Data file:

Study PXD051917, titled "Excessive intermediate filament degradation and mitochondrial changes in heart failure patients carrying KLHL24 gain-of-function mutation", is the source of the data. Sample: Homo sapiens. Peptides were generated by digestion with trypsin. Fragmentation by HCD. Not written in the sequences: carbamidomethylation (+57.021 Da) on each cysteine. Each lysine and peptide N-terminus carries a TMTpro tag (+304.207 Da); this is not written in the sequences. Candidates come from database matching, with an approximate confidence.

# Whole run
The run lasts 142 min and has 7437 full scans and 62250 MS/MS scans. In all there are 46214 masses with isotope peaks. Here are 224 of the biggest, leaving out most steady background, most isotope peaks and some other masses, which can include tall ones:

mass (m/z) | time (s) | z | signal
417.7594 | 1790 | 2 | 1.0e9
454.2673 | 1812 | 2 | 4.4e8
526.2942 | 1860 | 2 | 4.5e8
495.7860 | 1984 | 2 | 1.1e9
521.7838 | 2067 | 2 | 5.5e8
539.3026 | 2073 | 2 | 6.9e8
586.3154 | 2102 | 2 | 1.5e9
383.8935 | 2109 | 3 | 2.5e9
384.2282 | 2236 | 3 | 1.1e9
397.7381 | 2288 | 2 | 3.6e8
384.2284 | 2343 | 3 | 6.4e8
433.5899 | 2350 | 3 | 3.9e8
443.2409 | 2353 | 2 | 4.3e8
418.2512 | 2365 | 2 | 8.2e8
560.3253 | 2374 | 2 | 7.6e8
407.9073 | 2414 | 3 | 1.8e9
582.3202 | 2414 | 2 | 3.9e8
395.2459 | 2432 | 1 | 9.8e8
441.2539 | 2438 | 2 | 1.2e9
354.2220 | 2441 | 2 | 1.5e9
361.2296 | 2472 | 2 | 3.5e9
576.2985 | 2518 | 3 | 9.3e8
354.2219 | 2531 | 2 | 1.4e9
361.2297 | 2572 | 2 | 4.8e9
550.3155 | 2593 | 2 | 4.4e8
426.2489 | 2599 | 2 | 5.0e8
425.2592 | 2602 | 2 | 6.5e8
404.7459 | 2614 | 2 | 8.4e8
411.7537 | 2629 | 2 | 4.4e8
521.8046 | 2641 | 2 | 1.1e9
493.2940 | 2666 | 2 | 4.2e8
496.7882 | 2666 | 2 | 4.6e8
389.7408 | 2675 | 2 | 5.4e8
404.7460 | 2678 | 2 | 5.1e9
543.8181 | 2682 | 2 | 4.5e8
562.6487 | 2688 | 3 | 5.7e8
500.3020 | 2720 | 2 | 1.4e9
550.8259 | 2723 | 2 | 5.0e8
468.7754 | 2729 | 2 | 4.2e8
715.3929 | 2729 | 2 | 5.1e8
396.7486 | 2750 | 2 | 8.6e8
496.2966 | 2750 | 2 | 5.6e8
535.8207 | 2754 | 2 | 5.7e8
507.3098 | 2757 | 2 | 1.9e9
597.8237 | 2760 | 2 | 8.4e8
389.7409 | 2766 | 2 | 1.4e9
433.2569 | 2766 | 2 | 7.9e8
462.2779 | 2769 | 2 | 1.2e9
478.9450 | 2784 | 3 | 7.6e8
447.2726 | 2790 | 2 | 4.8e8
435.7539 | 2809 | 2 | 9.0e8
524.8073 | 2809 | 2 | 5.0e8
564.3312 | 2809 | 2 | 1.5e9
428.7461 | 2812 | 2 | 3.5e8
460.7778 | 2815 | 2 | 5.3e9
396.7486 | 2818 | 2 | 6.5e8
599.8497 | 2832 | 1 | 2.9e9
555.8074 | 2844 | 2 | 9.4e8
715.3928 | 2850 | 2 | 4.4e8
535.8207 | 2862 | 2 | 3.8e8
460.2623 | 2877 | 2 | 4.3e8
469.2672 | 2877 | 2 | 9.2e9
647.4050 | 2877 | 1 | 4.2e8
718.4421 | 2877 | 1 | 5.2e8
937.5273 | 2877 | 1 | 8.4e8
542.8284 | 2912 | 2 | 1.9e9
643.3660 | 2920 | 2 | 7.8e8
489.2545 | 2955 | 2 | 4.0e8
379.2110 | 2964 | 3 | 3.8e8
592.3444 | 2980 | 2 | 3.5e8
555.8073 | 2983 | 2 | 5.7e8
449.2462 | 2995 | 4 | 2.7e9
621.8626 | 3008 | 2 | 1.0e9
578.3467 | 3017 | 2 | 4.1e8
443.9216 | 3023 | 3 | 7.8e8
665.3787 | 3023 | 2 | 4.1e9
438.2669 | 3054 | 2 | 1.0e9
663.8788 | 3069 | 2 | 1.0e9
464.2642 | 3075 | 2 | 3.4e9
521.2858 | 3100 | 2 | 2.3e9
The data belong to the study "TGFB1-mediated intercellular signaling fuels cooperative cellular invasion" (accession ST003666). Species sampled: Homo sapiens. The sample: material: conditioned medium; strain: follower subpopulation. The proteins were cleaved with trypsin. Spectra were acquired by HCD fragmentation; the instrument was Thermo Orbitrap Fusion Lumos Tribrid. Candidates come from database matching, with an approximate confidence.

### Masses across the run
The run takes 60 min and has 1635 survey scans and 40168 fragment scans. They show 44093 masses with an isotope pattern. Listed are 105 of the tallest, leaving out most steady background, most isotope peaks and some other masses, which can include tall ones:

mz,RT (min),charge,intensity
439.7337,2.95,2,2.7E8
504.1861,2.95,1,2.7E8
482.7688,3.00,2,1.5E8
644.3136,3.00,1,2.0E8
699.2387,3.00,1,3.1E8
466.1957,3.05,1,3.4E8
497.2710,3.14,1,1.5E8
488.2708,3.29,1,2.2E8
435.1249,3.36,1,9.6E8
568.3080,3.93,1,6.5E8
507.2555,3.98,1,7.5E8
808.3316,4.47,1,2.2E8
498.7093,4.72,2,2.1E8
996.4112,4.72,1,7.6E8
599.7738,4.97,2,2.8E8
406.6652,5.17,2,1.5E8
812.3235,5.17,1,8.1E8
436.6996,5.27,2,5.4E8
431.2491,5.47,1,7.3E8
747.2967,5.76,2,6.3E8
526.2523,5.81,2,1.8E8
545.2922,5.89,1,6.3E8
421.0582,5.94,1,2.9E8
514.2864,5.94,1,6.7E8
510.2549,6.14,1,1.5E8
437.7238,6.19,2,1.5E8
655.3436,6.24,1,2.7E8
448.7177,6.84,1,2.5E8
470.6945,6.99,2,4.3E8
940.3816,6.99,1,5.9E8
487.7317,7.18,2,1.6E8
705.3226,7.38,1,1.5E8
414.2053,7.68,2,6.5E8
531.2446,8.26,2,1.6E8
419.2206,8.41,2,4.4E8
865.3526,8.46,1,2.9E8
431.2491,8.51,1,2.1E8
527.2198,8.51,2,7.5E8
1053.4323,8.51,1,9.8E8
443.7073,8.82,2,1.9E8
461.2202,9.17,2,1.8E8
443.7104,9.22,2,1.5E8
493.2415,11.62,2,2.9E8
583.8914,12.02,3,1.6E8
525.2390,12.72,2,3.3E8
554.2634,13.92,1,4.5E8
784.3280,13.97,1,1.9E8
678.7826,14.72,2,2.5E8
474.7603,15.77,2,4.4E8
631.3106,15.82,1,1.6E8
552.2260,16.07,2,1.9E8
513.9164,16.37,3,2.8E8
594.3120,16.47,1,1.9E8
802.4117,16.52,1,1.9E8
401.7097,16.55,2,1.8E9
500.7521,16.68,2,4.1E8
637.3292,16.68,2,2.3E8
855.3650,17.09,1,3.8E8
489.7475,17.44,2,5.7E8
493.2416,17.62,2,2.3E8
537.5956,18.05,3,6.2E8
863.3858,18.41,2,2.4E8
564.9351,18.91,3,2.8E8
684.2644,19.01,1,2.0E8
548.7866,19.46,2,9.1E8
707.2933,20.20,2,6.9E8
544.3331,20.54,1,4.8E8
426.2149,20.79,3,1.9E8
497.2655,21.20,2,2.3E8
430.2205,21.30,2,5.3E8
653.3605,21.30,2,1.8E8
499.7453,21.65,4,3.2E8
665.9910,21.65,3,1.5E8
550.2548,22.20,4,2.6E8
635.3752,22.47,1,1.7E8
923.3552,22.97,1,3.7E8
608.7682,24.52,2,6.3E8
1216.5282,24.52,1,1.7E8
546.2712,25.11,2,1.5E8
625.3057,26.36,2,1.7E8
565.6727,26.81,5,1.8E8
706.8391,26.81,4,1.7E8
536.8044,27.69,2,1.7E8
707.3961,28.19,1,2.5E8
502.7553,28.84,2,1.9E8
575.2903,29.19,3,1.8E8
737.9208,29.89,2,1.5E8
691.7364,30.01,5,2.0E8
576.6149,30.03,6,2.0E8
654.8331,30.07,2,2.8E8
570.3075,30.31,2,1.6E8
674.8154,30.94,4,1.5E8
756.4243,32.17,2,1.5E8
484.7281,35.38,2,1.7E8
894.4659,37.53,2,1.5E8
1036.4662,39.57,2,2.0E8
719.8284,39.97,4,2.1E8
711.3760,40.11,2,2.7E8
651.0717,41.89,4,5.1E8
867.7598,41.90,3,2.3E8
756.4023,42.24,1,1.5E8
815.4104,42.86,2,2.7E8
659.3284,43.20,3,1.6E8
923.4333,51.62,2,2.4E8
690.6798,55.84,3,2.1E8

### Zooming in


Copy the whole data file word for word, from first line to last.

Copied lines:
Study PXD051917, titled "Excessive intermediate filament degradation and mitochondrial changes in heart failure patients carrying KLHL24 gain-of-function mutation", is the source of the data. Sample: Homo sapiens. Peptides were generated by digestion with trypsin. Fragmentation by HCD. Not written in the sequences: carbamidomethylation (+57.021 Da) on each cysteine. Each lysine and peptide N-terminus carries a TMTpro tag (+304.207 Da); this is not written in the sequences. Candidates come from database matching, with an approximate confidence.

# Whole run
The run lasts 142 min and has 7437 full scans and 62250 MS/MS scans. In all there are 46214 masses with isotope peaks. Here are 224 of the biggest, leaving out most steady background, most isotope peaks and some other masses, which can include tall ones:

mass (m/z) | time (s) | z | signal
417.7594 | 1790 | 2 | 1.0e9
454.2673 | 1812 | 2 | 4.4e8
526.2942 | 1860 | 2 | 4.5e8
495.7860 | 1984 | 2 | 1.1e9
521.7838 | 2067 | 2 | 5.5e8
539.3026 | 2073 | 2 | 6.9e8
586.3154 | 2102 | 2 | 1.5e9
383.8935 | 2109 | 3 | 2.5e9
384.2282 | 2236 | 3 | 1.1e9
397.7381 | 2288 | 2 | 3.6e8
384.2284 | 2343 | 3 | 6.4e8
433.5899 | 2350 | 3 | 3.9e8
443.2409 | 2353 | 2 | 4.3e8
418.2512 | 2365 | 2 | 8.2e8
560.3253 | 2374 | 2 | 7.6e8
407.9073 | 2414 | 3 | 1.8e9
582.3202 | 2414 | 2 | 3.9e8
395.2459 | 2432 | 1 | 9.8e8
441.2539 | 2438 | 2 | 1.2e9
354.2220 | 2441 | 2 | 1.5e9
361.2296 | 2472 | 2 | 3.5e9
576.2985 | 2518 | 3 | 9.3e8
354.2219 | 2531 | 2 | 1.4e9
361.2297 | 2572 | 2 | 4.8e9
550.3155 | 2593 | 2 | 4.4e8
426.2489 | 2599 | 2 | 5.0e8
425.2592 | 2602 | 2 | 6.5e8
404.7459 | 2614 | 2 | 8.4e8
411.7537 | 2629 | 2 | 4.4e8
521.8046 | 2641 | 2 | 1.1e9
493.2940 | 2666 | 2 | 4.2e8
496.7882 | 2666 | 2 | 4.6e8
389.7408 | 2675 | 2 | 5.4e8
404.7460 | 2678 | 2 | 5.1e9
543.8181 | 2682 | 2 | 4.5e8
562.6487 | 2688 | 3 | 5.7e8
500.3020 | 2720 | 2 | 1.4e9
550.8259 | 2723 | 2 | 5.0e8
468.7754 | 2729 | 2 | 4.2e8
715.3929 | 2729 | 2 | 5.1e8
396.7486 | 2750 | 2 | 8.6e8
496.2966 | 2750 | 2 | 5.6e8
535.8207 | 2754 | 2 | 5.7e8
507.3098 | 2757 | 2 | 1.9e9
597.8237 | 2760 | 2 | 8.4e8
389.7409 | 2766 | 2 | 1.4e9
433.2569 | 2766 | 2 | 7.9e8
462.2779 | 2769 | 2 | 1.2e9
478.9450 | 2784 | 3 | 7.6e8
447.2726 | 2790 | 2 | 4.8e8
435.7539 | 2809 | 2 | 9.0e8
524.8073 | 2809 | 2 | 5.0e8
564.3312 | 2809 | 2 | 1.5e9
428.7461 | 2812 | 2 | 3.5e8
460.7778 | 2815 | 2 | 5.3e9
396.7486 | 2818 | 2 | 6.5e8
599.8497 | 2832 | 1 | 2.9e9
555.8074 | 2844 | 2 | 9.4e8
715.3928 | 2850 | 2 | 4.4e8
535.8207 | 2862 | 2 | 3.8e8
460.2623 | 2877 | 2 | 4.3e8
469.2672 | 2877 | 2 | 9.2e9
647.4050 | 2877 | 1 | 4.2e8
718.4421 | 2877 | 1 | 5.2e8
937.5273 | 2877 | 1 | 8.4e8
542.8284 | 2912 | 2 | 1.9e9
643.3660 | 2920 | 2 | 7.8e8
489.2545 | 2955 | 2 | 4.0e8
379.2110 | 2964 | 3 | 3.8e8
592.3444 | 2980 | 2 | 3.5e8
555.8073 | 2983 | 2 | 5.7e8
449.2462 | 2995 | 4 | 2.7e9
621.8626 | 3008 | 2 | 1.0e9
578.3467 | 3017 | 2 | 4.1e8
443.9216 | 3023 | 3 | 7.8e8
665.3787 | 3023 | 2 | 4.1e9
438.2669 | 3054 | 2 | 1.0e9
663.8788 | 3069 | 2 | 1.0e9
464.2642 | 3075 | 2 | 3.4e9
521.2858 | 3100 | 2 | 2.3e9
The data belong to the study "TGFB1-mediated intercellular signaling fuels cooperative cellular invasion" (accession ST003666). Species sampled: Homo sapiens. The sample: material: conditioned medium; strain: follower subpopulation. The proteins were cleaved with trypsin. Spectra were acquired by HCD fragmentation; the instrument was Thermo Orbitrap Fusion Lumos Tribrid. Candidates come from database matching, with an approximate confidence.

### Masses across the run
The run takes 60 min and has 1635 survey scans and 40168 fragment scans. They show 44093 masses with an isotope pattern. Listed are 105 of the tallest, leaving out most steady background, most isotope peaks and some other masses, which can include tall ones:

mz,RT (min),charge,intensity
439.7337,2.95,2,2.7E8
504.1861,2.95,1,2.7E8
482.7688,3.00,2,1.5E8
644.3136,3.00,1,2.0E8
699.2387,3.00,1,3.1E8
466.1957,3.05,1,3.4E8
497.2710,3.14,1,1.5E8
488.2708,3.29,1,2.2E8
435.1249,3.36,1,9.6E8
568.3080,3.93,1,6.5E8
507.2555,3.98,1,7.5E8
808.3316,4.47,1,2.2E8
498.7093,4.72,2,2.1E8
996.4112,4.72,1,7.6E8
599.7738,4.97,2,2.8E8
406.6652,5.17,2,1.5E8
812.3235,5.17,1,8.1E8
436.6996,5.27,2,5.4E8
431.2491,5.47,1,7.3E8
747.2967,5.76,2,6.3E8
526.2523,5.81,2,1.8E8
545.2922,5.89,1,6.3E8
421.0582,5.94,1,2.9E8
514.2864,5.94,1,6.7E8
510.2549,6.14,1,1.5E8
437.7238,6.19,2,1.5E8
655.3436,6.24,1,2.7E8
448.7177,6.84,1,2.5E8
470.6945,6.99,2,4.3E8
940.3816,6.99,1,5.9E8
487.7317,7.18,2,1.6E8
705.3226,7.38,1,1.5E8
414.2053,7.68,2,6.5E8
531.2446,8.26,2,1.6E8
419.2206,8.41,2,4.4E8
865.3526,8.46,1,2.9E8
431.2491,8.51,1,2.1E8
527.2198,8.51,2,7.5E8
1053.4323,8.51,1,9.8E8
443.7073,8.82,2,1.9E8
461.2202,9.17,2,1.8E8
443.7104,9.22,2,1.5E8
493.2415,11.62,2,2.9E8
583.8914,12.02,3,1.6E8
525.2390,12.72,2,3.3E8
554.2634,13.92,1,4.5E8
784.3280,13.97,1,1.9E8
678.7826,14.72,2,2.5E8
474.7603,15.77,2,4.4E8
631.3106,15.82,1,1.6E8
552.2260,16.07,2,1.9E8
513.9164,16.37,3,2.8E8
594.3120,16.47,1,1.9E8
802.4117,16.52,1,1.9E8
401.7097,16.55,2,1.8E9
500.7521,16.68,2,4.1E8
637.3292,16.68,2,2.3E8
855.3650,17.09,1,3.8E8
489.7475,17.44,2,5.7E8
493.2416,17.62,2,2.3E8
537.5956,18.05,3,6.2E8
863.3858,18.41,2,2.4E8
564.9351,18.91,3,2.8E8
684.2644,19.01,1,2.0E8
548.7866,19.46,2,9.1E8
707.2933,20.20,2,6.9E8
544.3331,20.54,1,4.8E8
426.2149,20.79,3,1.9E8
497.2655,21.20,2,2.3E8
430.2205,21.30,2,5.3E8
653.3605,21.30,2,1.8E8
499.7453,21.65,4,3.2E8
665.9910,21.65,3,1.5E8
550.2548,22.20,4,2.6E8
635.3752,22.47,1,1.7E8
923.3552,22.97,1,3.7E8
608.7682,24.52,2,6.3E8
1216.5282,24.52,1,1.7E8
546.2712,25.11,2,1.5E8
625.3057,26.36,2,1.7E8
565.6727,26.81,5,1.8E8
706.8391,26.81,4,1.7E8
536.8044,27.69,2,1.7E8
707.3961,28.19,1,2.5E8
502.7553,28.84,2,1.9E8
575.2903,29.19,3,1.8E8
737.9208,29.89,2,1.5E8
691.7364,30.01,5,2.0E8
576.6149,30.03,6,2.0E8
654.8331,30.07,2,2.8E8
570.3075,30.31,2,1.6E8
674.8154,30.94,4,1.5E8
756.4243,32.17,2,1.5E8
484.7281,35.38,2,1.7E8
894.4659,37.53,2,1.5E8
1036.4662,39.57,2,2.0E8
719.8284,39.97,4,2.1E8
711.3760,40.11,2,2.7E8
651.0717,41.89,4,5.1E8
867.7598,41.90,3,2.3E8
756.4023,42.24,1,1.5E8
815.4104,42.86,2,2.7E8
659.3284,43.20,3,1.6E8
923.4333,51.62,2,2.4E8
690.6798,55.84,3,2.1E8

### Zooming in